Apply to Work on High Impact Projects in 2nd Annual Talent Search for the HHSentrepreneurs Program
By Bryan Sivak, Chief Technology Officer, Department of Health and Human Services
Identifying and leveraging underutilized departmental assets to encourage the transformation of public health, healthcare, and the delivery of human services, and, by doing so, building the foundation for the next generation of government and improving health care for all Americans – this is what my team and I working to do.
The HHSentrepreneurs Program is a key component of this strategy. Launched last year, HHSentrepreneurs connects outside experts and entrepreneurs from outside federal government with internal innovators to work on high-risk, high-impact projects that address some of the biggest challenges in health, health care and human services.
In the first year of the program, I have seen some considerable gains at the department ranging from significant changes in culture to some serious results and progress on our first four projects.
For example, Mindy Hangsleben is an expert in Lean Methodology who came to federal government to improve the process for developing metrics of the quality of providers which incorporate information available in electronic health records. What Mindy has been doing for the past eight months is systematically changing the way two organizations, the Centers for Medicare and Medicaid Services (CMS) and the Office of the National Coordinator for Health Information Technology (ONC) develop their measures; a process that involves multiple internal and external stakeholders and can take up to three years to develop. One of Mindy’s first focuses was to apply the lean methodology to a process where there was a 100 percent defect rate. Literally every product that was created had to get through and be re-worked. We were excited by this – there was nowhere to go but up!
What Mindy has done is amazing. She has taken two government agencies with an incredibly bureaucratic process, and streamlined it by empowering federal employees to use Lean methodologies. In addition to changing the process of developing quality measures, she has evangelized the value of Lean techniques to federal employees. So now, not only are CMS and ONC staff requesting her assistance to improve many other processes and procedures, but Mindy is also making Lean experts out of a group of employees as well.
Going into this next round, we expect even bigger and better results. Based on our first cohort, we have increased the scope of the projects and are now ready for external experts to apply. We are looking for highly talented professionals from non-federal backgrounds such as business, industry, and academia who seek to bring successful innovation experiences, models, and business practices to the department.
In round two there are a total of six projects:
- Application of Design Thinking to Grants: The Administration for Children and Families (ACF) Office of Family Assistance (OFA) seeks to improve grantee program implementation to better meet the needs of the low income populations that OFA serves through the creation of a low cost, replicable methodology to better assess grantee client problems.
- Cloud-Based GIS Maps Displaying Aggregate Data on Medical Malpractice: The Health Resources Services Administration (HRSA) seeks to build a public-facing Geographic Information Systems (GIS) map application that displays medical malpractice data to allow researchers and the general public to better view, analyze, and understand this information to support the development of novel tools and strategies improve patient safety and protection.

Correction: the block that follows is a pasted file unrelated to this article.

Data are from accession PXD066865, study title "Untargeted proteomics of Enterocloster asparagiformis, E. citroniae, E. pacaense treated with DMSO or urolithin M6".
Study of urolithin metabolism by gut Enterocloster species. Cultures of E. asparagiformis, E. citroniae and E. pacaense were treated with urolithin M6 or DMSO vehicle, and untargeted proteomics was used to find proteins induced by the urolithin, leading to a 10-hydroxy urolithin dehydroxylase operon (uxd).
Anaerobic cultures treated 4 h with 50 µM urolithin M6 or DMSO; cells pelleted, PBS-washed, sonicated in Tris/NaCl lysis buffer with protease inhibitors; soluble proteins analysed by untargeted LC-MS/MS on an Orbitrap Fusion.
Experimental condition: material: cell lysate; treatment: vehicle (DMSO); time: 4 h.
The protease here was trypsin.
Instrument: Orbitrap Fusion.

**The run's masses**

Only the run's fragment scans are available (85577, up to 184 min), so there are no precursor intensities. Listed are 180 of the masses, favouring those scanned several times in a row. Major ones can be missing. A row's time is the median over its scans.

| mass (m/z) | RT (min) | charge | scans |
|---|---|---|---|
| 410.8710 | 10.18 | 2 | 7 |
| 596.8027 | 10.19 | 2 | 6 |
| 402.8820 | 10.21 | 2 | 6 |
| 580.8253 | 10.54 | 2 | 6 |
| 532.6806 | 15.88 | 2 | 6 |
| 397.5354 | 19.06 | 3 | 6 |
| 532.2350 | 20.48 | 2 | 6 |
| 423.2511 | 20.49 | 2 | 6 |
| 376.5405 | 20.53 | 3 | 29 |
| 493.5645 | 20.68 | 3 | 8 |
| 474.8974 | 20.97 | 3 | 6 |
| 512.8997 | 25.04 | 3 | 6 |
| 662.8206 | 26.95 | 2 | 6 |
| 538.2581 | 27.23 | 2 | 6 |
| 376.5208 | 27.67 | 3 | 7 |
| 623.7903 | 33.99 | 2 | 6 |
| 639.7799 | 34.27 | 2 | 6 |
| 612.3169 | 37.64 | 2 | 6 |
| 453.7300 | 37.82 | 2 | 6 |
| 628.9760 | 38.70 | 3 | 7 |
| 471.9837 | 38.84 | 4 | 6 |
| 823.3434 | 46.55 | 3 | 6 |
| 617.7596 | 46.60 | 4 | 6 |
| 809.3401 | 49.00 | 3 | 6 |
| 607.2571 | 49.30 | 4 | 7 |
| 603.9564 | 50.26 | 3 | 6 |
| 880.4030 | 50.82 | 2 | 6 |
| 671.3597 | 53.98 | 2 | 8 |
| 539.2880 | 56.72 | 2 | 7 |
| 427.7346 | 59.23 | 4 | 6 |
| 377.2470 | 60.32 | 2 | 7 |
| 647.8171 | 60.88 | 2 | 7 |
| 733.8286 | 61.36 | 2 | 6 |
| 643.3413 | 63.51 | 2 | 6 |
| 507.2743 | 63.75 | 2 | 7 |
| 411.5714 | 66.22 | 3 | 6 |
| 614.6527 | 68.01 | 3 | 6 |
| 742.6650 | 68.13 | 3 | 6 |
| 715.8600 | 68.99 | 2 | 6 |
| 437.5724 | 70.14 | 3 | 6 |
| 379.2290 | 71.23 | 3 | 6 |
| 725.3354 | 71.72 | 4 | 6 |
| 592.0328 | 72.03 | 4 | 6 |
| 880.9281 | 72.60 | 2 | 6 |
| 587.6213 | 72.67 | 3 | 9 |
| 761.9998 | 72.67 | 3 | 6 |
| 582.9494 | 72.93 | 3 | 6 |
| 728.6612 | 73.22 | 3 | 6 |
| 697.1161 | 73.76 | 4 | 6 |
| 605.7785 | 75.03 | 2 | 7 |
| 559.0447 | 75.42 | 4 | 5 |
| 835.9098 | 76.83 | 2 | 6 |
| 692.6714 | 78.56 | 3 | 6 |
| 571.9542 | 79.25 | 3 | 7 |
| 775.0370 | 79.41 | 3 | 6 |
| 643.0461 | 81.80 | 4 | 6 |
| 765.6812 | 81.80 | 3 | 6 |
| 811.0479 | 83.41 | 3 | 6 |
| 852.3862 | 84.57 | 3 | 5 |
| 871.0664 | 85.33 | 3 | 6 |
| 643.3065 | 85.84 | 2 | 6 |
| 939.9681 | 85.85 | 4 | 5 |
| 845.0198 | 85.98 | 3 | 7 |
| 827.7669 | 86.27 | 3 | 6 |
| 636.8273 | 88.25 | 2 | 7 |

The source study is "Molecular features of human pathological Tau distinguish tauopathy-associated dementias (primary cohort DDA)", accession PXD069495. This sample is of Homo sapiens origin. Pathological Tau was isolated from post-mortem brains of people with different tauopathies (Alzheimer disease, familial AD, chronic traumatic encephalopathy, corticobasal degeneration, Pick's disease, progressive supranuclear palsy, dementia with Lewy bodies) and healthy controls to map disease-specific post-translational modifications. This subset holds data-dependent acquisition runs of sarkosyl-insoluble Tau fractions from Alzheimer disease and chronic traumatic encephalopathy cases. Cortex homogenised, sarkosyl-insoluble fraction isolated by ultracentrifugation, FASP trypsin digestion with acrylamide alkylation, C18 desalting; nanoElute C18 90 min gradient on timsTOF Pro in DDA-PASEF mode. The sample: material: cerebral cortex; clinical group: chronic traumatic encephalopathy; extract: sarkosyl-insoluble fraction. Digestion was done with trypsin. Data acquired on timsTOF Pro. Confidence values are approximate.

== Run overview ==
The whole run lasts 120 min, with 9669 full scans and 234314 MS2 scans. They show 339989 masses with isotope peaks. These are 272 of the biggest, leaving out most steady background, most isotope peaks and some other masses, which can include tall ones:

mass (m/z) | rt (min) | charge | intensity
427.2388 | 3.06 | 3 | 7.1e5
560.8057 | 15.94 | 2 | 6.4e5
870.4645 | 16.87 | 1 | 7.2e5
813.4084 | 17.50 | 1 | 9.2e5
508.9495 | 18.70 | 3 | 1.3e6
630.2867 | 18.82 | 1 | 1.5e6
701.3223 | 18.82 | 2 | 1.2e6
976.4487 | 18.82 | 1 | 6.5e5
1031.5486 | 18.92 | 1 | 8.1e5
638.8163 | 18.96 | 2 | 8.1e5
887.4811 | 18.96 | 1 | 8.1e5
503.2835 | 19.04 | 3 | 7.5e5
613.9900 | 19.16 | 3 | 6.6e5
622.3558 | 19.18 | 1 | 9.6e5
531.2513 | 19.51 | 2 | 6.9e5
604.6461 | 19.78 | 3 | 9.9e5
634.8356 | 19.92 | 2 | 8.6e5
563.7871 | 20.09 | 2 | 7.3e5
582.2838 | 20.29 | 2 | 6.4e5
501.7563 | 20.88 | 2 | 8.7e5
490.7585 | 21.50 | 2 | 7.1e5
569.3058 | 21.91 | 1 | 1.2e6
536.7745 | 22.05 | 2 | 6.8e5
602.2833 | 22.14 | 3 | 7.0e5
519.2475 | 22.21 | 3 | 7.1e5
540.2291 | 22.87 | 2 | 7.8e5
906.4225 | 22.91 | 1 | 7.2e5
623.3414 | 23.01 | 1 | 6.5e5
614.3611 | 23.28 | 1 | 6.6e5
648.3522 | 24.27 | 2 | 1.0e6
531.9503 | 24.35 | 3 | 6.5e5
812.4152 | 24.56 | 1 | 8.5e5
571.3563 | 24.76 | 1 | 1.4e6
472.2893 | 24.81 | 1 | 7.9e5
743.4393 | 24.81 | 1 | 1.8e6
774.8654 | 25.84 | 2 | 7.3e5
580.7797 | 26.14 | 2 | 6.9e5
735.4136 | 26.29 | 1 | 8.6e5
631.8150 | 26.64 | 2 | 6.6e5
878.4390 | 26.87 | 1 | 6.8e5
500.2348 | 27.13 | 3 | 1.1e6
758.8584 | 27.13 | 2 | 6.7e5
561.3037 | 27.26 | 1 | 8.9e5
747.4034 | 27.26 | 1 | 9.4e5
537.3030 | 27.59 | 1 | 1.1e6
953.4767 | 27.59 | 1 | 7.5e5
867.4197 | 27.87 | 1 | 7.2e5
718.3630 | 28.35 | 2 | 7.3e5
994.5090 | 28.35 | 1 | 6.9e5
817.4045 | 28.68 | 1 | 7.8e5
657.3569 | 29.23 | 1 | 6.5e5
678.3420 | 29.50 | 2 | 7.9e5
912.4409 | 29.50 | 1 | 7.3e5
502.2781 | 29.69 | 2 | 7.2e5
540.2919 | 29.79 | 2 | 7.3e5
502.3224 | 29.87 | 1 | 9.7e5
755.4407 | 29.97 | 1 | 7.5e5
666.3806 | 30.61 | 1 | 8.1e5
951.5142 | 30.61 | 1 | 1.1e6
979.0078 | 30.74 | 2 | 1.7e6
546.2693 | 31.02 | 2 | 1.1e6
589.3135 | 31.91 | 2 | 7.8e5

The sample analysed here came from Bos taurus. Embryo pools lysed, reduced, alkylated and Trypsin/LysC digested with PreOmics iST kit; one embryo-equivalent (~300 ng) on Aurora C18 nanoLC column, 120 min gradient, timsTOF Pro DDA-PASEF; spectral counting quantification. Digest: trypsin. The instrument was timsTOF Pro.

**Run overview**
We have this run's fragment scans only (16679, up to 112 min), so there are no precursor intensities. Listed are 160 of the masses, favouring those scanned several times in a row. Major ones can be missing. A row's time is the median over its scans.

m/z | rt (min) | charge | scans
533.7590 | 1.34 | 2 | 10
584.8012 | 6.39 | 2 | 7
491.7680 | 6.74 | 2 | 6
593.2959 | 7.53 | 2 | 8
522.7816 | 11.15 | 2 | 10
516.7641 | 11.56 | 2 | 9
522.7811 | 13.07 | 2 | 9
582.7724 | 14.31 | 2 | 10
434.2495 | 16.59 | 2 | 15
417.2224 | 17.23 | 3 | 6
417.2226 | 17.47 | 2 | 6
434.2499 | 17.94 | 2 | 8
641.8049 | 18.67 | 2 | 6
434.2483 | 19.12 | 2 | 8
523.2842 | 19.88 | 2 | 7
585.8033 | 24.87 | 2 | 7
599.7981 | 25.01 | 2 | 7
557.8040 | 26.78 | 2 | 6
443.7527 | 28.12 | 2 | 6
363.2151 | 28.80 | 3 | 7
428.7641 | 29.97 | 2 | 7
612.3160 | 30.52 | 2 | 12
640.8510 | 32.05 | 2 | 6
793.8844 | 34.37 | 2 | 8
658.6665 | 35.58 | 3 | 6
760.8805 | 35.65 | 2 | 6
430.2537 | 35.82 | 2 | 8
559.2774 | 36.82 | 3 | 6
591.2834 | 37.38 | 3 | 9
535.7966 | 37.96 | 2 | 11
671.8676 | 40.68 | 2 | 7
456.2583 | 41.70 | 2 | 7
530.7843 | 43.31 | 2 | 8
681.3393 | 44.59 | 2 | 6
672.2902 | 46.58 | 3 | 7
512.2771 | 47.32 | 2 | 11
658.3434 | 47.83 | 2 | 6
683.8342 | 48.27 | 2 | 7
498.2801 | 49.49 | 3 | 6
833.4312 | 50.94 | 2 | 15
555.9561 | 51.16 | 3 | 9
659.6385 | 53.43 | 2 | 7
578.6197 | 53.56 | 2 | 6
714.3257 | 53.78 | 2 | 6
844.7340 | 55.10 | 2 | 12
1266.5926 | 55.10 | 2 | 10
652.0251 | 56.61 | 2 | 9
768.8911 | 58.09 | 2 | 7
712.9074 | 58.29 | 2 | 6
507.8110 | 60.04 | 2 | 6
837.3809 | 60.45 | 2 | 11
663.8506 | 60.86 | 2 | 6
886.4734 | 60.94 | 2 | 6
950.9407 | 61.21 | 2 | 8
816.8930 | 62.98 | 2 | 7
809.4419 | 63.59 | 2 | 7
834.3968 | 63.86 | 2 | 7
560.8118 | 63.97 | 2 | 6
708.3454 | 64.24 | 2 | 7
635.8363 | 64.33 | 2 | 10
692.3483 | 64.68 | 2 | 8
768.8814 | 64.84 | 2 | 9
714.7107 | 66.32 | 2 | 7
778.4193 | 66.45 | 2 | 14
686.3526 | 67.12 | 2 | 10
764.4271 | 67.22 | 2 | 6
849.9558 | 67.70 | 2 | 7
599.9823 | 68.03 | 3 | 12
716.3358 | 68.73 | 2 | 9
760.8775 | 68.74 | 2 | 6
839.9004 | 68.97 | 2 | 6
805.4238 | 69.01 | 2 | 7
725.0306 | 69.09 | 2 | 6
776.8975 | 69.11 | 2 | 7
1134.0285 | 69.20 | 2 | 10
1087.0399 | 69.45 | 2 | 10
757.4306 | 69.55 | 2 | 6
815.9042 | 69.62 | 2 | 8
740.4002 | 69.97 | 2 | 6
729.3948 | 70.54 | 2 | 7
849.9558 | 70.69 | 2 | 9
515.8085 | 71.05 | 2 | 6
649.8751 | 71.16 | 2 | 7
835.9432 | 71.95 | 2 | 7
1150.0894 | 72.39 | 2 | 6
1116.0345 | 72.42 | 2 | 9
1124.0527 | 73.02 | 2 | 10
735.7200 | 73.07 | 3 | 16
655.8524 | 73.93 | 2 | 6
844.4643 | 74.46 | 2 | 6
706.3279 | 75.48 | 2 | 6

- Health Information Exchange Accelerators: The Office of the National Coordinator for Health Information Technology (ONC) seeks to accelerate health information exchange (HIE) by developing new tools that can reduce HIE implementation effort and cost for a wide range of health care entities including those that are not eligible for the Centers for Medicare and Medicaid Services (CMS) Electronic Health Records (EHR) incentive program.
- Modernizing the National Plan and Provider Enumeration System: The Centers for Medicaid and Medicare Services (CMS) seeks to improve the existing National Plan and Provider Enumeration System (NPPES) to improve usability, scalability and data quality.
- Predictive Analytics: Merging Innovation and Business Operations: The Office of the Assistant Secretary for Financial Resources (ASFR) seeks to leverage the field of predictive analytics to generate predictive risk models to proactively manage grants across HHS Operating and Staff Divisions.
- Publication Planning and Clearance Process Improvement Project: The Office of the Assistant Secretary for Public Affairs (ASPA) seeks to re-engineer its publications planning and clearance process to better meet the needs of a communications landscape dominated by digital and social media.
You can apply to participate in the HHSentrepreneurs Program here. If you want to know more about the experience the current external entrepreneurs are having, check out the HHSentrepeneurs blog and if you are on Twitter, be sure to use the #HHSentrepreneurs hashtag. If you have questions about the application process or the six new projects, tweet us a question at @healthdata.gov.
Bryan Sivak joined HHS as the Chief Technology Officer in July 2011. In this role, he is responsible for helping HHS leadership harness the power of data, technology, and innovation to improve the health and welfare of the nation.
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